Examining some of the huge challenges that liberal States faced in
the decade after 11 September 2001, the chapters in this book
address three aspects of the impact of more than a decade of
military action.This book begins by considering four different
expressions of universalist moral aspirations, including the
prohibition of torture, and discusses migration and `responsibility
to protect,' as well as the United Nations Human Rights Committee's
Concluding Observations about security and liberty in the last
decade. International humanitarian law and the problems posed by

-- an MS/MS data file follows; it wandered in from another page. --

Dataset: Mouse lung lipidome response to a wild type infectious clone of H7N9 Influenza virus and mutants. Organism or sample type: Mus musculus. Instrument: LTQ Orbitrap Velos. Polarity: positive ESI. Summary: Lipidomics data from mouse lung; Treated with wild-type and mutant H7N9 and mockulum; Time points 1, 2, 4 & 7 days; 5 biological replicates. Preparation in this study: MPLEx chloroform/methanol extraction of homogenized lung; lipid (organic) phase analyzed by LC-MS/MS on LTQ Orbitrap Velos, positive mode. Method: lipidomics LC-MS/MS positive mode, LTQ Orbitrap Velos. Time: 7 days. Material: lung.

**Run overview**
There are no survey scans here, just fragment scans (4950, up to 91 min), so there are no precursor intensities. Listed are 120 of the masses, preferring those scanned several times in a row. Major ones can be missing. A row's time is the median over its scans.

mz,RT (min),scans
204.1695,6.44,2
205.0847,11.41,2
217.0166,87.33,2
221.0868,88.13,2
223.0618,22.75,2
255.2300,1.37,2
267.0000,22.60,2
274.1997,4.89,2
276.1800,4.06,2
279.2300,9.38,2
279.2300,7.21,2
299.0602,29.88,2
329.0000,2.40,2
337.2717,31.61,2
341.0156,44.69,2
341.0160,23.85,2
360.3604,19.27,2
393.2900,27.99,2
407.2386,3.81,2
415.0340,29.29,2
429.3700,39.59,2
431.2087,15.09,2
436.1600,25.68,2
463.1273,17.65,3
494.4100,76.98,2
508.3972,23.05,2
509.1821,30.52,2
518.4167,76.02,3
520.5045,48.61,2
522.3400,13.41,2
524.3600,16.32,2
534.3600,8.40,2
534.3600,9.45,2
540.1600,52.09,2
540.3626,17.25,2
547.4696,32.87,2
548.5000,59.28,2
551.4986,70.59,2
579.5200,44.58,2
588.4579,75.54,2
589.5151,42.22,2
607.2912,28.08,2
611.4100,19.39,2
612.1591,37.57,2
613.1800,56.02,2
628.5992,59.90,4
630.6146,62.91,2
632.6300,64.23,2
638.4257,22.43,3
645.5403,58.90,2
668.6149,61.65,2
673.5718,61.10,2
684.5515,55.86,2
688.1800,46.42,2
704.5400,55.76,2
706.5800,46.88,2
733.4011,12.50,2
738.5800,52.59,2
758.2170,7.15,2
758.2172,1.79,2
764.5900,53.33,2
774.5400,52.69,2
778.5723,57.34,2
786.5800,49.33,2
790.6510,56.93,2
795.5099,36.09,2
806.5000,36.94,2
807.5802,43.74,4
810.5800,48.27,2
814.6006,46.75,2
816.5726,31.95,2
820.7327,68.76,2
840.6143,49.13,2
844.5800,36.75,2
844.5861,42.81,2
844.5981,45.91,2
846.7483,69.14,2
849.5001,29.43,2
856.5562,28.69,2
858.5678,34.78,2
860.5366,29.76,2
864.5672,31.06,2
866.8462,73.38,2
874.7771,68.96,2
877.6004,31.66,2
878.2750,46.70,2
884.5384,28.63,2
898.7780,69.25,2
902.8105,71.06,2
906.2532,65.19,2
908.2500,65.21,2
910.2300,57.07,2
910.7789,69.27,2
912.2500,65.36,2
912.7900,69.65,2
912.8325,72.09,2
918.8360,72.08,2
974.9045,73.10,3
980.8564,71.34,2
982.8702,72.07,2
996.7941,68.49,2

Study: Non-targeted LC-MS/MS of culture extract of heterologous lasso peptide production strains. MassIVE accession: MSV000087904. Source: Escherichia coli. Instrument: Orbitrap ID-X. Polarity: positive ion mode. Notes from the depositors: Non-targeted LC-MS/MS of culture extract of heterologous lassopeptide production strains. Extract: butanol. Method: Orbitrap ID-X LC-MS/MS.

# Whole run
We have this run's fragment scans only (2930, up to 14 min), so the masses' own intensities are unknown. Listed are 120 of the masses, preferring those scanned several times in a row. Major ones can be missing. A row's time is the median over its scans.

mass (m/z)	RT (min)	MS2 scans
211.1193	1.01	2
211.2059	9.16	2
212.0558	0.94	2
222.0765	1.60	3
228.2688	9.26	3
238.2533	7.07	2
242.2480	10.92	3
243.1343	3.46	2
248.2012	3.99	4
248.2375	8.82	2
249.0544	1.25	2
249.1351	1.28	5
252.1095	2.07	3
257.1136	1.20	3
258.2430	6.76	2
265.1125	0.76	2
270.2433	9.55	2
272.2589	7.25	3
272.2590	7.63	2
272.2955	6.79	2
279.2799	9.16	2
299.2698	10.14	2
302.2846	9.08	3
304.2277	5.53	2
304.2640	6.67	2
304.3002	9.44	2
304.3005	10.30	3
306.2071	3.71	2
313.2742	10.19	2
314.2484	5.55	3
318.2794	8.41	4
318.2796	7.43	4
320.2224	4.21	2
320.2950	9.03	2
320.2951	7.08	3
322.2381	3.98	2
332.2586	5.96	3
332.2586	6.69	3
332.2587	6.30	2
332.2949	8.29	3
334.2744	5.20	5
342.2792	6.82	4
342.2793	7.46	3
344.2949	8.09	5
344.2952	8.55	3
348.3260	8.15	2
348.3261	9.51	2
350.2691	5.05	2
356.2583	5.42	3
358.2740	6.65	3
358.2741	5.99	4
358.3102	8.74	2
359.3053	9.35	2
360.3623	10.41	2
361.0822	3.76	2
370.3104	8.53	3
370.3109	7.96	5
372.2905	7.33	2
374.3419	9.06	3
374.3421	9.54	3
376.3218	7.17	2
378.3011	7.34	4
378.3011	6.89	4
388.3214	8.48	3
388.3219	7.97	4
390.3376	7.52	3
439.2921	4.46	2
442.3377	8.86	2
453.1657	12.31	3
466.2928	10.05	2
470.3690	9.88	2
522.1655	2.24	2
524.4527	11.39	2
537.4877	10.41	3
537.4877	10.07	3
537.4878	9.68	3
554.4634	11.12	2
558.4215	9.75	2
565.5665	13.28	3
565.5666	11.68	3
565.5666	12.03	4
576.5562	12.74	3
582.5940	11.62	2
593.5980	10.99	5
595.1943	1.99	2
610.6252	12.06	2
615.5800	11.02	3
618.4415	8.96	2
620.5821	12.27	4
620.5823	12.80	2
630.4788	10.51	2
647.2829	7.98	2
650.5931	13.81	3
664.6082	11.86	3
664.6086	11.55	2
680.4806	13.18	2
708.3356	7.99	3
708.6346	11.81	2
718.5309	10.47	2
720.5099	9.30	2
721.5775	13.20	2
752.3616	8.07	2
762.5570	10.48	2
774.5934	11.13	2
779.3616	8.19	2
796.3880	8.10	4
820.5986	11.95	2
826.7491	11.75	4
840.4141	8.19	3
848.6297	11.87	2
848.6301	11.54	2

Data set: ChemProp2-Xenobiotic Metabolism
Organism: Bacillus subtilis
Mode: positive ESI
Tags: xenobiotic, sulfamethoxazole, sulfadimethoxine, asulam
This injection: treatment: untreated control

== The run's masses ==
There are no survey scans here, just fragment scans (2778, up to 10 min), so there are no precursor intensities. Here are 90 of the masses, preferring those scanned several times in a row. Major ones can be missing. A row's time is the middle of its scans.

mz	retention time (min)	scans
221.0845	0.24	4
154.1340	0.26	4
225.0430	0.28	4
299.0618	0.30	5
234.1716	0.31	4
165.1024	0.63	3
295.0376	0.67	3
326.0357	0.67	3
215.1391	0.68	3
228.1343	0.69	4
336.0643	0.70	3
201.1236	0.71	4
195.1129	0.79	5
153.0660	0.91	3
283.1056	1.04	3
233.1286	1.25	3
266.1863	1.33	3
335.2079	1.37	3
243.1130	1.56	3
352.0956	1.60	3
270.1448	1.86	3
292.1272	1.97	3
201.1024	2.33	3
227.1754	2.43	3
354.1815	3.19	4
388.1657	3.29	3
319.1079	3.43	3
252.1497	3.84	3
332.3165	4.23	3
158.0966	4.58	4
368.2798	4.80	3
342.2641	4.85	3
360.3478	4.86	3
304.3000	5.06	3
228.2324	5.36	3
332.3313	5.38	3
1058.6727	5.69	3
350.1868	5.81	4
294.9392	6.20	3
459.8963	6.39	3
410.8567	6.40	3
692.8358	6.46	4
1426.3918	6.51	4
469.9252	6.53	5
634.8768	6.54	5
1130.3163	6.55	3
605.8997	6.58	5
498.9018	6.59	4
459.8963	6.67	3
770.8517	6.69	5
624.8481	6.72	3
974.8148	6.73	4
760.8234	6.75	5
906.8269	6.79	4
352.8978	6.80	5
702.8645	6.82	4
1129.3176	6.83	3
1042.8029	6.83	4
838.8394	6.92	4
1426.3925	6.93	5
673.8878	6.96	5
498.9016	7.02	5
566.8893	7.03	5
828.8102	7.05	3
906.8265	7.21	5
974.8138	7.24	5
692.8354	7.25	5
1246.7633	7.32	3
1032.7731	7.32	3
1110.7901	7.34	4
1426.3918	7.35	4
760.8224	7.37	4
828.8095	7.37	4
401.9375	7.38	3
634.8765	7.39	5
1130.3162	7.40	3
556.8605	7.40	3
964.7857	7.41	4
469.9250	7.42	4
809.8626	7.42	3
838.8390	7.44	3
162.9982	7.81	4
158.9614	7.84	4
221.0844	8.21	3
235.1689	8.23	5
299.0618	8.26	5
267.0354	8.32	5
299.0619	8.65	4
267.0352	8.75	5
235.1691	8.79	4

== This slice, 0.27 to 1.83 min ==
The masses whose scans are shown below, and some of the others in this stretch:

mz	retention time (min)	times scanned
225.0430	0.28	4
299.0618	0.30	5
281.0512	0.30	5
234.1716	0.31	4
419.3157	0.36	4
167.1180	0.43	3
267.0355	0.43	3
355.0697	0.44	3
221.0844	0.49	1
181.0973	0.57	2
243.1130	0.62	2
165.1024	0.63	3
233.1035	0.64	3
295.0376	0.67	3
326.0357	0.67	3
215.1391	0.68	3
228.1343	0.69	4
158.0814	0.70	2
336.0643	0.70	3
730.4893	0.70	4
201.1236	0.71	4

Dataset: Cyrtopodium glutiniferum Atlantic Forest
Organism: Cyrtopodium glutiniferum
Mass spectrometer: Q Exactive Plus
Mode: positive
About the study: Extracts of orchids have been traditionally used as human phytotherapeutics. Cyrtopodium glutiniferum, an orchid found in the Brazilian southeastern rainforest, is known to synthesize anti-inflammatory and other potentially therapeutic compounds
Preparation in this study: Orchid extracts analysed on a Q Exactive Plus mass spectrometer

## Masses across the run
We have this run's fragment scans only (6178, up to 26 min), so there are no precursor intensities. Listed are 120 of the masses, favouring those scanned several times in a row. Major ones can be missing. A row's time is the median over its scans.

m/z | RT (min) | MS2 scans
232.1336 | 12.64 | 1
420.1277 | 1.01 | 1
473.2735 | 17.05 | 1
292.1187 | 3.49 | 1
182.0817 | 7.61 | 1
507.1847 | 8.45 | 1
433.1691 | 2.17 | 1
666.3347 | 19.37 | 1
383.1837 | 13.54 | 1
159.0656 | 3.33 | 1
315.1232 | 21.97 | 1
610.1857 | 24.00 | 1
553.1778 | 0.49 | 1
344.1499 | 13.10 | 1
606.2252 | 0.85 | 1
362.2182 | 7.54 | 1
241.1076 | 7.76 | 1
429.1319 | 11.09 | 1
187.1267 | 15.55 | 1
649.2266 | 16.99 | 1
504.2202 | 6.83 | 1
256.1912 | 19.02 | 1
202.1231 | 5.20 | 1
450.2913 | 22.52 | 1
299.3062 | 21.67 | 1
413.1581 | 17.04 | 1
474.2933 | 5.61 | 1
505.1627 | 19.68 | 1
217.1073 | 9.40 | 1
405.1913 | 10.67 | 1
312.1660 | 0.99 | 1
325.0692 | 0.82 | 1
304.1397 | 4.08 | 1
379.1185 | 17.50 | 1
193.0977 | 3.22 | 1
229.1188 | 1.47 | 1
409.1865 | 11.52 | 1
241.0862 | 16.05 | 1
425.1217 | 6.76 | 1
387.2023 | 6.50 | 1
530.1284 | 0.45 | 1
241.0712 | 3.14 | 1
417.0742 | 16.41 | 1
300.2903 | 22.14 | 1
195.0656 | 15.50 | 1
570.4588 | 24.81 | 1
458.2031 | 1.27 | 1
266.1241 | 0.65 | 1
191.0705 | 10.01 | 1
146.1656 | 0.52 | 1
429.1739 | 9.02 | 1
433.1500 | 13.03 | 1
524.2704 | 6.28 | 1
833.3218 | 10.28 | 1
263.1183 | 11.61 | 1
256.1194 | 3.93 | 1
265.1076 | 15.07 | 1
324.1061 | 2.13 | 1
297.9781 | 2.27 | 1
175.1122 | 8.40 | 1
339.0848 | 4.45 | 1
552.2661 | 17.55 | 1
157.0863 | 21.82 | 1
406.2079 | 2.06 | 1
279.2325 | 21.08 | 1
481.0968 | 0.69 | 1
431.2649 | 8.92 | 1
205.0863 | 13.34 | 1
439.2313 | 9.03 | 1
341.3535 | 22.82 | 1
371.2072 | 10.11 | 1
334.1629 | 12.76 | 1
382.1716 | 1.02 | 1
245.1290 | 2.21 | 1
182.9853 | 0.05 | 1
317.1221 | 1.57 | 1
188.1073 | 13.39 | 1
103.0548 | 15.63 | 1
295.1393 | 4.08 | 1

the territorial character of war and the effects of new
technologies and child soldiers are also analysed. Finally, Islamic
law and its interface with international law is considered from a
new perspective, and contributions in this final part offer a
different way of thinking about an authentically Islamic
modernisation that would be compatible with Western models of
political order. With contributions from international lawyers from
diverse backgrounds, this book fills an important gap in the
literature on the themes of international human rights law,
international humanitarian law and Islamic law.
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